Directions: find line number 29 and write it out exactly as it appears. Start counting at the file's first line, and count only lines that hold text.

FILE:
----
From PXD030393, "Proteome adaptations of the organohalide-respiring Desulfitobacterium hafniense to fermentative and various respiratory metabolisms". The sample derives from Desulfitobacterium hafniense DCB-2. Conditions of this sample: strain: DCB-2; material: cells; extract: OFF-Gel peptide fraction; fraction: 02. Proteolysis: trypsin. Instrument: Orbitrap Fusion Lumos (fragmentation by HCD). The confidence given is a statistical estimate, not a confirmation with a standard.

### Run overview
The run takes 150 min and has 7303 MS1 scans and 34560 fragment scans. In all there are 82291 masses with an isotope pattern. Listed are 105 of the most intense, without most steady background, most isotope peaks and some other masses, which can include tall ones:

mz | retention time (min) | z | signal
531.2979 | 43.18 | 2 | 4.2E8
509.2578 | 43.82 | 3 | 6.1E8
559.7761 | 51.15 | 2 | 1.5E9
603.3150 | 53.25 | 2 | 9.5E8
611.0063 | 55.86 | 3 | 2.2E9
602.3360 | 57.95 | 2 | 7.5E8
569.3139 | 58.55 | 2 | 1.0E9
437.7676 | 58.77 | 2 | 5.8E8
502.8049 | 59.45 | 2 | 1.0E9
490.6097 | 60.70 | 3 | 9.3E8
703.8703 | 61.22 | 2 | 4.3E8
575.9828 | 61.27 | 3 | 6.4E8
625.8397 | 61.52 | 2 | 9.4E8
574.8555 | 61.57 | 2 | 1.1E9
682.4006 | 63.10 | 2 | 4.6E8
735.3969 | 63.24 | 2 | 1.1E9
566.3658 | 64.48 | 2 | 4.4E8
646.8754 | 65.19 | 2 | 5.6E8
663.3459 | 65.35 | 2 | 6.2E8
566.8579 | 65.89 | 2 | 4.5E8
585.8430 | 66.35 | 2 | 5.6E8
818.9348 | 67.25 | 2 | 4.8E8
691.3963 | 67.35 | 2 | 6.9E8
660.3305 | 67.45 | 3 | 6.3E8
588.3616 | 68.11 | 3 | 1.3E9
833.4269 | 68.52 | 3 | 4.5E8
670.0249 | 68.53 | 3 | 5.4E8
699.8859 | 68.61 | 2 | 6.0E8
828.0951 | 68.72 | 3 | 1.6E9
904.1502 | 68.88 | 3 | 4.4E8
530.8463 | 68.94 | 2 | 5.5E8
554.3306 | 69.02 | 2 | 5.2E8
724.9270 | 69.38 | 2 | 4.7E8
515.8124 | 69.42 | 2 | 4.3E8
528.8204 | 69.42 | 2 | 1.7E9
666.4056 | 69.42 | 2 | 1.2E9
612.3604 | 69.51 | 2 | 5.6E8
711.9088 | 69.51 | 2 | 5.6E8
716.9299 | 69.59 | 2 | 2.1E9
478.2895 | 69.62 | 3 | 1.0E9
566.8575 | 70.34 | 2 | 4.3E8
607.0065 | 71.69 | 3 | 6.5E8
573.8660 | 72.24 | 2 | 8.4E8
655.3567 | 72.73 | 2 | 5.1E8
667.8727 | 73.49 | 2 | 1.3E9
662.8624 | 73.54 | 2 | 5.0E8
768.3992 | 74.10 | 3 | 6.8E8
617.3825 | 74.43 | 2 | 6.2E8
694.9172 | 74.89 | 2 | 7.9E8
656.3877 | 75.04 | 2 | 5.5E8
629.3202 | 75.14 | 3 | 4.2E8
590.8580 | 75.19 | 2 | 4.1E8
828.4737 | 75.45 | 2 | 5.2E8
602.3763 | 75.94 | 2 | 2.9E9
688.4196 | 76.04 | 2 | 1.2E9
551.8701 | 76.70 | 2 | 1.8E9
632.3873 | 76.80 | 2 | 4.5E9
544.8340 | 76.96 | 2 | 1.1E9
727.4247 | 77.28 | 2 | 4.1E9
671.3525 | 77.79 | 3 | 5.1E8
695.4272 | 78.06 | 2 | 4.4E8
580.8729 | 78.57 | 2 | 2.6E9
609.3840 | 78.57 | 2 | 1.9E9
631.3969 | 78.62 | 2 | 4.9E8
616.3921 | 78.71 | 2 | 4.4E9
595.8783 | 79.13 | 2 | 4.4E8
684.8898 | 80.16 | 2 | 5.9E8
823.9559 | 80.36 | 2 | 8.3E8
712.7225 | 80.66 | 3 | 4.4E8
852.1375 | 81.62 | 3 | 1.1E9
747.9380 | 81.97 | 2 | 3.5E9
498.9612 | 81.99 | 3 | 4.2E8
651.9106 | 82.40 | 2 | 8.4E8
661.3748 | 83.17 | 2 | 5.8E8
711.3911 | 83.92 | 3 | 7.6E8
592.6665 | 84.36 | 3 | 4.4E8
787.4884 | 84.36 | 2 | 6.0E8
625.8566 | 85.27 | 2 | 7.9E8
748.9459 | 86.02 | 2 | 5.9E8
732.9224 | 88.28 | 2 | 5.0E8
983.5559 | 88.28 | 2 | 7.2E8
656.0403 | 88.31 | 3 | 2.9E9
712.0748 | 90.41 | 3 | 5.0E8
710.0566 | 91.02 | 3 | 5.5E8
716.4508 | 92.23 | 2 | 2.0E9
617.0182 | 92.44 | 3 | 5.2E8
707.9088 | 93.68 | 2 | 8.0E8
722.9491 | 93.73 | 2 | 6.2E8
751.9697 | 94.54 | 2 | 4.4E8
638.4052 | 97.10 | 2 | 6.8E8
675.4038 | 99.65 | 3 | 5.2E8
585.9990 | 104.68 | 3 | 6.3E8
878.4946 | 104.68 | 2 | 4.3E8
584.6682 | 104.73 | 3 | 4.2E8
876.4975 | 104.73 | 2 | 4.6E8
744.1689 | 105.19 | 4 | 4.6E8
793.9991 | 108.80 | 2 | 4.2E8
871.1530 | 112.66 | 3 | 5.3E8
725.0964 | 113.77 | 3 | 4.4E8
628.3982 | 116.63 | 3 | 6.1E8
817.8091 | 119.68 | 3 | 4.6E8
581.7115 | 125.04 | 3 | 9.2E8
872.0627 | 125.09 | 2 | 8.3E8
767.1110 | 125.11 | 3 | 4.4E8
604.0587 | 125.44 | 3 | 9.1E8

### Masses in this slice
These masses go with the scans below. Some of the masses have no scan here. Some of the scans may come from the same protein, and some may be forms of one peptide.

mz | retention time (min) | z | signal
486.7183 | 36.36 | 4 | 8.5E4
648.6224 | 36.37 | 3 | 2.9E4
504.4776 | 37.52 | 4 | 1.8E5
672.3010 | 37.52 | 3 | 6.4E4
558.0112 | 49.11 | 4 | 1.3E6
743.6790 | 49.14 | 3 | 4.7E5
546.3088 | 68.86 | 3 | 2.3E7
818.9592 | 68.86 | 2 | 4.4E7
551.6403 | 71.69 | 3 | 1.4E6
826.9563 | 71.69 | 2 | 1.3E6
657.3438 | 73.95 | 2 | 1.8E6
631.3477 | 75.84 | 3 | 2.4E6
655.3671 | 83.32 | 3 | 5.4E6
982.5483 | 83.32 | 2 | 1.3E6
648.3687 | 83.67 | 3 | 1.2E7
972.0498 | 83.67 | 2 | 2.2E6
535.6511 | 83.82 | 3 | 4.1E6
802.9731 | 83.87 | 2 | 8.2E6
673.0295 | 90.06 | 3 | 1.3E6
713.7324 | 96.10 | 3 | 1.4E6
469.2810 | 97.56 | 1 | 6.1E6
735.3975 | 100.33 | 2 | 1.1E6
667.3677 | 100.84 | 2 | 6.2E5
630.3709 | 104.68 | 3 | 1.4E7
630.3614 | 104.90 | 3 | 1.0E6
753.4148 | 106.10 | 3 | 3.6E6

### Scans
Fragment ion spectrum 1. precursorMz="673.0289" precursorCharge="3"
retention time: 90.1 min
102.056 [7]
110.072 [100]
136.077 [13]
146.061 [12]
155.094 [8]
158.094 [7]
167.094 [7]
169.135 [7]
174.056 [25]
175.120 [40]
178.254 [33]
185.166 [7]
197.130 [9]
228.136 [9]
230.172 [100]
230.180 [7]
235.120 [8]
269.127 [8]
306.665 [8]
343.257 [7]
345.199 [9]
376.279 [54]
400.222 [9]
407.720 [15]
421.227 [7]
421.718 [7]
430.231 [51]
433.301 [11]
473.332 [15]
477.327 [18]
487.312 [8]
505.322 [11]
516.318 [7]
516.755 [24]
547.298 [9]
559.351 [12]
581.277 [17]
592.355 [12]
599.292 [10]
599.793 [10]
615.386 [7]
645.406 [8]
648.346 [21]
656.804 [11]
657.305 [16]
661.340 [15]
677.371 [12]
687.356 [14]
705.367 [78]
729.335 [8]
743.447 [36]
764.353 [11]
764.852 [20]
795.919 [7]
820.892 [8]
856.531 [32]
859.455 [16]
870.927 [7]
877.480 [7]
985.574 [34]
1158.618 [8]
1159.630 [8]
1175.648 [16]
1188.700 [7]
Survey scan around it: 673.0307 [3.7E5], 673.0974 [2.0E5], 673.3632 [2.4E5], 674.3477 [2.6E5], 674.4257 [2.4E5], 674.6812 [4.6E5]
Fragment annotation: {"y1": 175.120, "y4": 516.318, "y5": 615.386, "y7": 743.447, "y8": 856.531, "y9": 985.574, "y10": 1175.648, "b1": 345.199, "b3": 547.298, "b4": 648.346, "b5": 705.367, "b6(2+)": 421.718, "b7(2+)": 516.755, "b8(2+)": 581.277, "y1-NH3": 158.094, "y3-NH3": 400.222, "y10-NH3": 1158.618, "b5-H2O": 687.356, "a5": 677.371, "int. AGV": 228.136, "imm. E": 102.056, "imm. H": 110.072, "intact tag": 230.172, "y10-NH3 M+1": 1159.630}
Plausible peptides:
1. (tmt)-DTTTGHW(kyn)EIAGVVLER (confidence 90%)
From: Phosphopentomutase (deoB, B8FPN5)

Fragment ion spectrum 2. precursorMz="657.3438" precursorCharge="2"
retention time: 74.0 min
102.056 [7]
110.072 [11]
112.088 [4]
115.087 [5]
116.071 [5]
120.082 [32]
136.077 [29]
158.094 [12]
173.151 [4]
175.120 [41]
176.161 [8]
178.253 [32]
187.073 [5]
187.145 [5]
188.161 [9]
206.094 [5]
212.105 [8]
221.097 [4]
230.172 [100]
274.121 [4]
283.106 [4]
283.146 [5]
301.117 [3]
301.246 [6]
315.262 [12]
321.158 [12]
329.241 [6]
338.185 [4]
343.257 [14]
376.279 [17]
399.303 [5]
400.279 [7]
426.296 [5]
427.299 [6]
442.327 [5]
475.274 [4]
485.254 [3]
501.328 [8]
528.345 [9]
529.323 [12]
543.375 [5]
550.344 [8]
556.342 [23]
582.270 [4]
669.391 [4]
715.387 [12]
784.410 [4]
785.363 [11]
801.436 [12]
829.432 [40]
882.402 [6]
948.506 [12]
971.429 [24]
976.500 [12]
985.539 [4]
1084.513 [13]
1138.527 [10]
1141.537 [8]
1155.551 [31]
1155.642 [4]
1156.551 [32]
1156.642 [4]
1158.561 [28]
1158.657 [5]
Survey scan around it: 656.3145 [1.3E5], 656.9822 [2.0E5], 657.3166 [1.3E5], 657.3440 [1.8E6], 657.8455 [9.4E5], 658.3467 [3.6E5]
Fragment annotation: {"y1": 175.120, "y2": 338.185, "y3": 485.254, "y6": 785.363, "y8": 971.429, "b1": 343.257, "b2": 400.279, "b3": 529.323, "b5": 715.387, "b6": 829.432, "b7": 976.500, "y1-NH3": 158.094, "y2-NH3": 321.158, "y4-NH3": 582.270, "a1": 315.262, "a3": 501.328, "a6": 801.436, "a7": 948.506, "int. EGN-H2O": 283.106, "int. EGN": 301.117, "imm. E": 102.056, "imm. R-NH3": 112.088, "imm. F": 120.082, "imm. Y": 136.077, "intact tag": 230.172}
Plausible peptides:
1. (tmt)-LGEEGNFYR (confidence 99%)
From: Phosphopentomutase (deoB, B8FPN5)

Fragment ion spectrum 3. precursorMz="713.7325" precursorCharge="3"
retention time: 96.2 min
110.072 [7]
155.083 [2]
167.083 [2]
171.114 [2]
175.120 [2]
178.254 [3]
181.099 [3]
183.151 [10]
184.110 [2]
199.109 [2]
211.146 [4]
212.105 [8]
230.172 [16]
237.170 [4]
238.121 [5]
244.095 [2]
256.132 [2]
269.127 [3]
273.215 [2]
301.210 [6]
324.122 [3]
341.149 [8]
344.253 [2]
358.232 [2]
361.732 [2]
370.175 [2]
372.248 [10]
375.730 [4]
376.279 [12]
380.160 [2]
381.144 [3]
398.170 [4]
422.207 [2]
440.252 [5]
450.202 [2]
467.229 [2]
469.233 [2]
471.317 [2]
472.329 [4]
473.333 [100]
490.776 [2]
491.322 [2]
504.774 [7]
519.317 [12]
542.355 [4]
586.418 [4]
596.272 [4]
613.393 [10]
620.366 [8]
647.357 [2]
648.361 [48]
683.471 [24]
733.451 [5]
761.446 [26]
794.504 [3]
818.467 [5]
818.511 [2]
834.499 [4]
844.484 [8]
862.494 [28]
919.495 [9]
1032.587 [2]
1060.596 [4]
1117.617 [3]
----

588.3616 | 68.11 | 3 | 1.3E9